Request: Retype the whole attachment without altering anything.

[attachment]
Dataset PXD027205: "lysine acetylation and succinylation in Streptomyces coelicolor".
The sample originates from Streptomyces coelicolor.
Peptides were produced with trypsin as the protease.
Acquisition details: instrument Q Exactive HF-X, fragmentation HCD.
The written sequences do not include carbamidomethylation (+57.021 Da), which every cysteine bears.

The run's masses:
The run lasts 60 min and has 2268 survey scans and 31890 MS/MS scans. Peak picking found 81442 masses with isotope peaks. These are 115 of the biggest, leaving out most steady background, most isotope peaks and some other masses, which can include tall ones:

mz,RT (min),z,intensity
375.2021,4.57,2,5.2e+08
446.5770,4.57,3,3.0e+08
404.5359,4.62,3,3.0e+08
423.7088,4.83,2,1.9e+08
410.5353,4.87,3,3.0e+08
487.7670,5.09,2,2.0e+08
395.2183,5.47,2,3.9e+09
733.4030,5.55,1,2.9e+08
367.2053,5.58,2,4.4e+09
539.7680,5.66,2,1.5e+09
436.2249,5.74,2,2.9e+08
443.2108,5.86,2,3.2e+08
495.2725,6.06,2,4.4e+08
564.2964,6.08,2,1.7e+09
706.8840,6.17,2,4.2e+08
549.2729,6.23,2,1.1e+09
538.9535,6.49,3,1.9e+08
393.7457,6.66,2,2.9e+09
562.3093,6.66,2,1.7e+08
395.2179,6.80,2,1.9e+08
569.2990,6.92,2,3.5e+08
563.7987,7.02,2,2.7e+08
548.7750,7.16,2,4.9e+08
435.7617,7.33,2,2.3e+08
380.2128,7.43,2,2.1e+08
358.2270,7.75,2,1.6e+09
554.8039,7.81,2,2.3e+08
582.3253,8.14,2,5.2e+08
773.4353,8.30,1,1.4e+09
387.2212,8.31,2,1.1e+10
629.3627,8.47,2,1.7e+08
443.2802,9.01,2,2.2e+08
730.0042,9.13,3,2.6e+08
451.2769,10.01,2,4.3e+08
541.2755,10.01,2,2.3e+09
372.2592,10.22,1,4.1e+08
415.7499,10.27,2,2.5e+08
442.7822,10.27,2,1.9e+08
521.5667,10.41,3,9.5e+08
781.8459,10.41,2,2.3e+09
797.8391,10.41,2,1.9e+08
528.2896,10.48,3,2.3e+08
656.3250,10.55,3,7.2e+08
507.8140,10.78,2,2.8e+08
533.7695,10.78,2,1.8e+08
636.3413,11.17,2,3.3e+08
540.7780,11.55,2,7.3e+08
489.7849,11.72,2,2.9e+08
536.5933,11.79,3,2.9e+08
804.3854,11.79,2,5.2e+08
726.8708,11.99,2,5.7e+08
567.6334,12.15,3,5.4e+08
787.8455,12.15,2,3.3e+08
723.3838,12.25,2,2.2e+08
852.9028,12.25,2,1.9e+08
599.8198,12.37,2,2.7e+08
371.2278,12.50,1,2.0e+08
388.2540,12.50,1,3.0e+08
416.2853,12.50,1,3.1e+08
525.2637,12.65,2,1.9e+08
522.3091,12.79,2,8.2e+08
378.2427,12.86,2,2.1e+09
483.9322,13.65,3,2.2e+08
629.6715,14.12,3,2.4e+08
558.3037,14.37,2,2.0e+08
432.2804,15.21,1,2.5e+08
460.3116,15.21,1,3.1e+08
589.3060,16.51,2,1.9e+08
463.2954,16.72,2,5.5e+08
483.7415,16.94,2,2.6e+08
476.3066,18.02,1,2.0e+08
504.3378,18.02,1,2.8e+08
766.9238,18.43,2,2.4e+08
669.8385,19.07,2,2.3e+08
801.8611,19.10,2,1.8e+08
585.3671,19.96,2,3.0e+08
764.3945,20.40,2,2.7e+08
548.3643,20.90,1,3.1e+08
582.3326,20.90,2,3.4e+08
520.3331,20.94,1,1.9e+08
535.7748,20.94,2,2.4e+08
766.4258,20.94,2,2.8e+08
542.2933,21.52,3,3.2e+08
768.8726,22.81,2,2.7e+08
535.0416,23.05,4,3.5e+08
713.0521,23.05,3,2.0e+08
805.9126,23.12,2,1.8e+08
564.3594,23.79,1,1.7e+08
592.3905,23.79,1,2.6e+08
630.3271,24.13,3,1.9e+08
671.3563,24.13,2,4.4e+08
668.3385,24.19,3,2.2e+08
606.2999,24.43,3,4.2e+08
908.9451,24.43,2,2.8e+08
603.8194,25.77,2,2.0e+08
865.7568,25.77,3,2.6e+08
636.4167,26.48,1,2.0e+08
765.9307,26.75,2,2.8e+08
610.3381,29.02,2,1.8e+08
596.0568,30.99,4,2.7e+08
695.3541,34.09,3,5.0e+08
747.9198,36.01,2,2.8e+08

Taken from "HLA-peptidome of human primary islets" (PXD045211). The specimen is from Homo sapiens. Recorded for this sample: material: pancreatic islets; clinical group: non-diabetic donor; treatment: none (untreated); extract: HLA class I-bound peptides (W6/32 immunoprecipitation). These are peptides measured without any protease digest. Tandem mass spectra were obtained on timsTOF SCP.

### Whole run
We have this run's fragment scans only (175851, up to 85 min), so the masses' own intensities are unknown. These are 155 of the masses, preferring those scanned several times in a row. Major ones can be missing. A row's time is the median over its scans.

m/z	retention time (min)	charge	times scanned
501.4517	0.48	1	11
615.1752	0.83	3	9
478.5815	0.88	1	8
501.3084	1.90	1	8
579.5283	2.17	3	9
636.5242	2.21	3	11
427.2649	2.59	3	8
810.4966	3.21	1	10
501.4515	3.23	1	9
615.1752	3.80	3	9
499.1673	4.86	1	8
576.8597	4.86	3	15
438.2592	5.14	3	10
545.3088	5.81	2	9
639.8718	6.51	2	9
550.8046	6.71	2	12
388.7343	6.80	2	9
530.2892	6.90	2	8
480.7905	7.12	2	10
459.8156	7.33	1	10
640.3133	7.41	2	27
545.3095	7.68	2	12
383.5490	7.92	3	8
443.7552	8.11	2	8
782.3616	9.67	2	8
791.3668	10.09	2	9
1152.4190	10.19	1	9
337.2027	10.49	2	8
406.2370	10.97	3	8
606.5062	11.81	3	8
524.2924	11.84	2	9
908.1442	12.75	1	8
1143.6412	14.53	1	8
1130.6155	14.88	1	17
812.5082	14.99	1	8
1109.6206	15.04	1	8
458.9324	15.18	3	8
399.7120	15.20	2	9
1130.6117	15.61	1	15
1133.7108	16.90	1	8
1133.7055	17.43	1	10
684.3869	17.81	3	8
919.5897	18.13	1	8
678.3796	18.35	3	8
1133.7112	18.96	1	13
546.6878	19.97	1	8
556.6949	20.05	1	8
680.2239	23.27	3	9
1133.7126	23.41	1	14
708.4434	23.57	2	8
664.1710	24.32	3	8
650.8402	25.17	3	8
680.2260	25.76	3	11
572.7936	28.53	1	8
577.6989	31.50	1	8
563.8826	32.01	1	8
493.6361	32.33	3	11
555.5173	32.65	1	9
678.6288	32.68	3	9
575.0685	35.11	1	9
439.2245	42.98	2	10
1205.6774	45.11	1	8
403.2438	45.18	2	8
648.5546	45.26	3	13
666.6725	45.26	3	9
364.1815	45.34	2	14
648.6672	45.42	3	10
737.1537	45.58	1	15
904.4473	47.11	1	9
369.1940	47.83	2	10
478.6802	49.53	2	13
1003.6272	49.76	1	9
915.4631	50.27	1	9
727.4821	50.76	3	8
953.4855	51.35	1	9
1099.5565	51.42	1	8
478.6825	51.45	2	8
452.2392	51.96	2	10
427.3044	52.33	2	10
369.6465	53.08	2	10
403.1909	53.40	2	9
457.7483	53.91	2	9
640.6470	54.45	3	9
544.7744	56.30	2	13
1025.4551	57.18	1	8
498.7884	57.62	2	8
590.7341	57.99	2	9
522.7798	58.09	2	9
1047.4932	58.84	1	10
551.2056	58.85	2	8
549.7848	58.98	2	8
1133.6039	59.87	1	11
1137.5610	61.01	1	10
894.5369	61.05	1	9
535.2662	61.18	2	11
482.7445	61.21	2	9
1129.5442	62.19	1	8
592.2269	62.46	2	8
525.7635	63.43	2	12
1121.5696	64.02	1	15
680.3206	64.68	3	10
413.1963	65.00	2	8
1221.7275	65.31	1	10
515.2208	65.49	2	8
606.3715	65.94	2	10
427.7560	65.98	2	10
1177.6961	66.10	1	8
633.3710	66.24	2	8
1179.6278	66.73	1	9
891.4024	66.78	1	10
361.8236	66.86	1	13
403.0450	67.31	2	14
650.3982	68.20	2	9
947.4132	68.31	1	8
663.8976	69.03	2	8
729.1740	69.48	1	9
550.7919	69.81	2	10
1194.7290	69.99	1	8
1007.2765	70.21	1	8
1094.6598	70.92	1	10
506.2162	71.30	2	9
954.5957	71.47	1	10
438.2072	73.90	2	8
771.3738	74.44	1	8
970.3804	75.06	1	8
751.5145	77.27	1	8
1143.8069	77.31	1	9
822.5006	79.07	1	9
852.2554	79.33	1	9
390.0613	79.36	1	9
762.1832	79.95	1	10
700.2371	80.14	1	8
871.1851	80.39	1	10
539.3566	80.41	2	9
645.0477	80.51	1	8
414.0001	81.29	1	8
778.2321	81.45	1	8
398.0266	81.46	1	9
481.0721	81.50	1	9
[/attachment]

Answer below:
Dataset PXD027205: "lysine acetylation and succinylation in Streptomyces coelicolor".
The sample originates from Streptomyces coelicolor.
Peptides were produced with trypsin as the protease.
Acquisition details: instrument Q Exactive HF-X, fragmentation HCD.
The written sequences do not include carbamidomethylation (+57.021 Da), which every cysteine bears.

The run's masses:
The run lasts 60 min and has 2268 survey scans and 31890 MS/MS scans. Peak picking found 81442 masses with isotope peaks. These are 115 of the biggest, leaving out most steady background, most isotope peaks and some other masses, which can include tall ones:

mz,RT (min),z,intensity
375.2021,4.57,2,5.2e+08
446.5770,4.57,3,3.0e+08
404.5359,4.62,3,3.0e+08
423.7088,4.83,2,1.9e+08
410.5353,4.87,3,3.0e+08
487.7670,5.09,2,2.0e+08
395.2183,5.47,2,3.9e+09
733.4030,5.55,1,2.9e+08
367.2053,5.58,2,4.4e+09
539.7680,5.66,2,1.5e+09
436.2249,5.74,2,2.9e+08
443.2108,5.86,2,3.2e+08
495.2725,6.06,2,4.4e+08
564.2964,6.08,2,1.7e+09
706.8840,6.17,2,4.2e+08
549.2729,6.23,2,1.1e+09
538.9535,6.49,3,1.9e+08
393.7457,6.66,2,2.9e+09
562.3093,6.66,2,1.7e+08
395.2179,6.80,2,1.9e+08
569.2990,6.92,2,3.5e+08
563.7987,7.02,2,2.7e+08
548.7750,7.16,2,4.9e+08
435.7617,7.33,2,2.3e+08
380.2128,7.43,2,2.1e+08
358.2270,7.75,2,1.6e+09
554.8039,7.81,2,2.3e+08
582.3253,8.14,2,5.2e+08
773.4353,8.30,1,1.4e+09
387.2212,8.31,2,1.1e+10
629.3627,8.47,2,1.7e+08
443.2802,9.01,2,2.2e+08
730.0042,9.13,3,2.6e+08
451.2769,10.01,2,4.3e+08
541.2755,10.01,2,2.3e+09
372.2592,10.22,1,4.1e+08
415.7499,10.27,2,2.5e+08
442.7822,10.27,2,1.9e+08
521.5667,10.41,3,9.5e+08
781.8459,10.41,2,2.3e+09
797.8391,10.41,2,1.9e+08
528.2896,10.48,3,2.3e+08
656.3250,10.55,3,7.2e+08
507.8140,10.78,2,2.8e+08
533.7695,10.78,2,1.8e+08
636.3413,11.17,2,3.3e+08
540.7780,11.55,2,7.3e+08
489.7849,11.72,2,2.9e+08
536.5933,11.79,3,2.9e+08
804.3854,11.79,2,5.2e+08
726.8708,11.99,2,5.7e+08
567.6334,12.15,3,5.4e+08
787.8455,12.15,2,3.3e+08
723.3838,12.25,2,2.2e+08
852.9028,12.25,2,1.9e+08
599.8198,12.37,2,2.7e+08
371.2278,12.50,1,2.0e+08
388.2540,12.50,1,3.0e+08
416.2853,12.50,1,3.1e+08
525.2637,12.65,2,1.9e+08
522.3091,12.79,2,8.2e+08
378.2427,12.86,2,2.1e+09
483.9322,13.65,3,2.2e+08
629.6715,14.12,3,2.4e+08
558.3037,14.37,2,2.0e+08
432.2804,15.21,1,2.5e+08
460.3116,15.21,1,3.1e+08
589.3060,16.51,2,1.9e+08
463.2954,16.72,2,5.5e+08
483.7415,16.94,2,2.6e+08
476.3066,18.02,1,2.0e+08
504.3378,18.02,1,2.8e+08
766.9238,18.43,2,2.4e+08
669.8385,19.07,2,2.3e+08
801.8611,19.10,2,1.8e+08
585.3671,19.96,2,3.0e+08
764.3945,20.40,2,2.7e+08
548.3643,20.90,1,3.1e+08
582.3326,20.90,2,3.4e+08
520.3331,20.94,1,1.9e+08
535.7748,20.94,2,2.4e+08
766.4258,20.94,2,2.8e+08
542.2933,21.52,3,3.2e+08
768.8726,22.81,2,2.7e+08
535.0416,23.05,4,3.5e+08
713.0521,23.05,3,2.0e+08
805.9126,23.12,2,1.8e+08
564.3594,23.79,1,1.7e+08
592.3905,23.79,1,2.6e+08
630.3271,24.13,3,1.9e+08
671.3563,24.13,2,4.4e+08
668.3385,24.19,3,2.2e+08
606.2999,24.43,3,4.2e+08
908.9451,24.43,2,2.8e+08
603.8194,25.77,2,2.0e+08
865.7568,25.77,3,2.6e+08
636.4167,26.48,1,2.0e+08
765.9307,26.75,2,2.8e+08
610.3381,29.02,2,1.8e+08
596.0568,30.99,4,2.7e+08
695.3541,34.09,3,5.0e+08
747.9198,36.01,2,2.8e+08

Taken from "HLA-peptidome of human primary islets" (PXD045211). The specimen is from Homo sapiens. Recorded for this sample: material: pancreatic islets; clinical group: non-diabetic donor; treatment: none (untreated); extract: HLA class I-bound peptides (W6/32 immunoprecipitation). These are peptides measured without any protease digest. Tandem mass spectra were obtained on timsTOF SCP.

### Whole run
We have this run's fragment scans only (175851, up to 85 min), so the masses' own intensities are unknown. These are 155 of the masses, preferring those scanned several times in a row. Major ones can be missing. A row's time is the median over its scans.

m/z	retention time (min)	charge	times scanned
501.4517	0.48	1	11
615.1752	0.83	3	9
478.5815	0.88	1	8
501.3084	1.90	1	8
579.5283	2.17	3	9
636.5242	2.21	3	11
427.2649	2.59	3	8
810.4966	3.21	1	10
501.4515	3.23	1	9
615.1752	3.80	3	9
499.1673	4.86	1	8
576.8597	4.86	3	15
438.2592	5.14	3	10
545.3088	5.81	2	9
639.8718	6.51	2	9
550.8046	6.71	2	12
388.7343	6.80	2	9
530.2892	6.90	2	8
480.7905	7.12	2	10
459.8156	7.33	1	10
640.3133	7.41	2	27
545.3095	7.68	2	12
383.5490	7.92	3	8
443.7552	8.11	2	8
782.3616	9.67	2	8
791.3668	10.09	2	9
1152.4190	10.19	1	9
337.2027	10.49	2	8
406.2370	10.97	3	8
606.5062	11.81	3	8
524.2924	11.84	2	9
908.1442	12.75	1	8
1143.6412	14.53	1	8
1130.6155	14.88	1	17
812.5082	14.99	1	8
1109.6206	15.04	1	8
458.9324	15.18	3	8
399.7120	15.20	2	9
1130.6117	15.61	1	15
1133.7108	16.90	1	8
1133.7055	17.43	1	10
684.3869	17.81	3	8
919.5897	18.13	1	8
678.3796	18.35	3	8
1133.7112	18.96	1	13
546.6878	19.97	1	8
556.6949	20.05	1	8
680.2239	23.27	3	9
1133.7126	23.41	1	14
708.4434	23.57	2	8
664.1710	24.32	3	8
650.8402	25.17	3	8
680.2260	25.76	3	11
572.7936	28.53	1	8
577.6989	31.50	1	8
563.8826	32.01	1	8
493.6361	32.33	3	11
555.5173	32.65	1	9
678.6288	32.68	3	9
575.0685	35.11	1	9
439.2245	42.98	2	10
1205.6774	45.11	1	8
403.2438	45.18	2	8
648.5546	45.26	3	13
666.6725	45.26	3	9
364.1815	45.34	2	14
648.6672	45.42	3	10
737.1537	45.58	1	15
904.4473	47.11	1	9
369.1940	47.83	2	10
478.6802	49.53	2	13
1003.6272	49.76	1	9
915.4631	50.27	1	9
727.4821	50.76	3	8
953.4855	51.35	1	9
1099.5565	51.42	1	8
478.6825	51.45	2	8
452.2392	51.96	2	10
427.3044	52.33	2	10
369.6465	53.08	2	10
403.1909	53.40	2	9
457.7483	53.91	2	9
640.6470	54.45	3	9
544.7744	56.30	2	13
1025.4551	57.18	1	8
498.7884	57.62	2	8
590.7341	57.99	2	9
522.7798	58.09	2	9
1047.4932	58.84	1	10
551.2056	58.85	2	8
549.7848	58.98	2	8
1133.6039	59.87	1	11
1137.5610	61.01	1	10
894.5369	61.05	1	9
535.2662	61.18	2	11
482.7445	61.21	2	9
1129.5442	62.19	1	8
592.2269	62.46	2	8
525.7635	63.43	2	12
1121.5696	64.02	1	15
680.3206	64.68	3	10
413.1963	65.00	2	8
1221.7275	65.31	1	10
515.2208	65.49	2	8
606.3715	65.94	2	10
427.7560	65.98	2	10
1177.6961	66.10	1	8
633.3710	66.24	2	8
1179.6278	66.73	1	9
891.4024	66.78	1	10
361.8236	66.86	1	13
403.0450	67.31	2	14
650.3982	68.20	2	9
947.4132	68.31	1	8
663.8976	69.03	2	8
729.1740	69.48	1	9
550.7919	69.81	2	10
1194.7290	69.99	1	8
1007.2765	70.21	1	8
1094.6598	70.92	1	10
506.2162	71.30	2	9
954.5957	71.47	1	10
438.2072	73.90	2	8
771.3738	74.44	1	8
970.3804	75.06	1	8
751.5145	77.27	1	8
1143.8069	77.31	1	9
822.5006	79.07	1	9
852.2554	79.33	1	9
390.0613	79.36	1	9
762.1832	79.95	1	10
700.2371	80.14	1	8
871.1851	80.39	1	10
539.3566	80.41	2	9
645.0477	80.51	1	8
414.0001	81.29	1	8
778.2321	81.45	1	8
398.0266	81.46	1	9
481.0721	81.50	1	9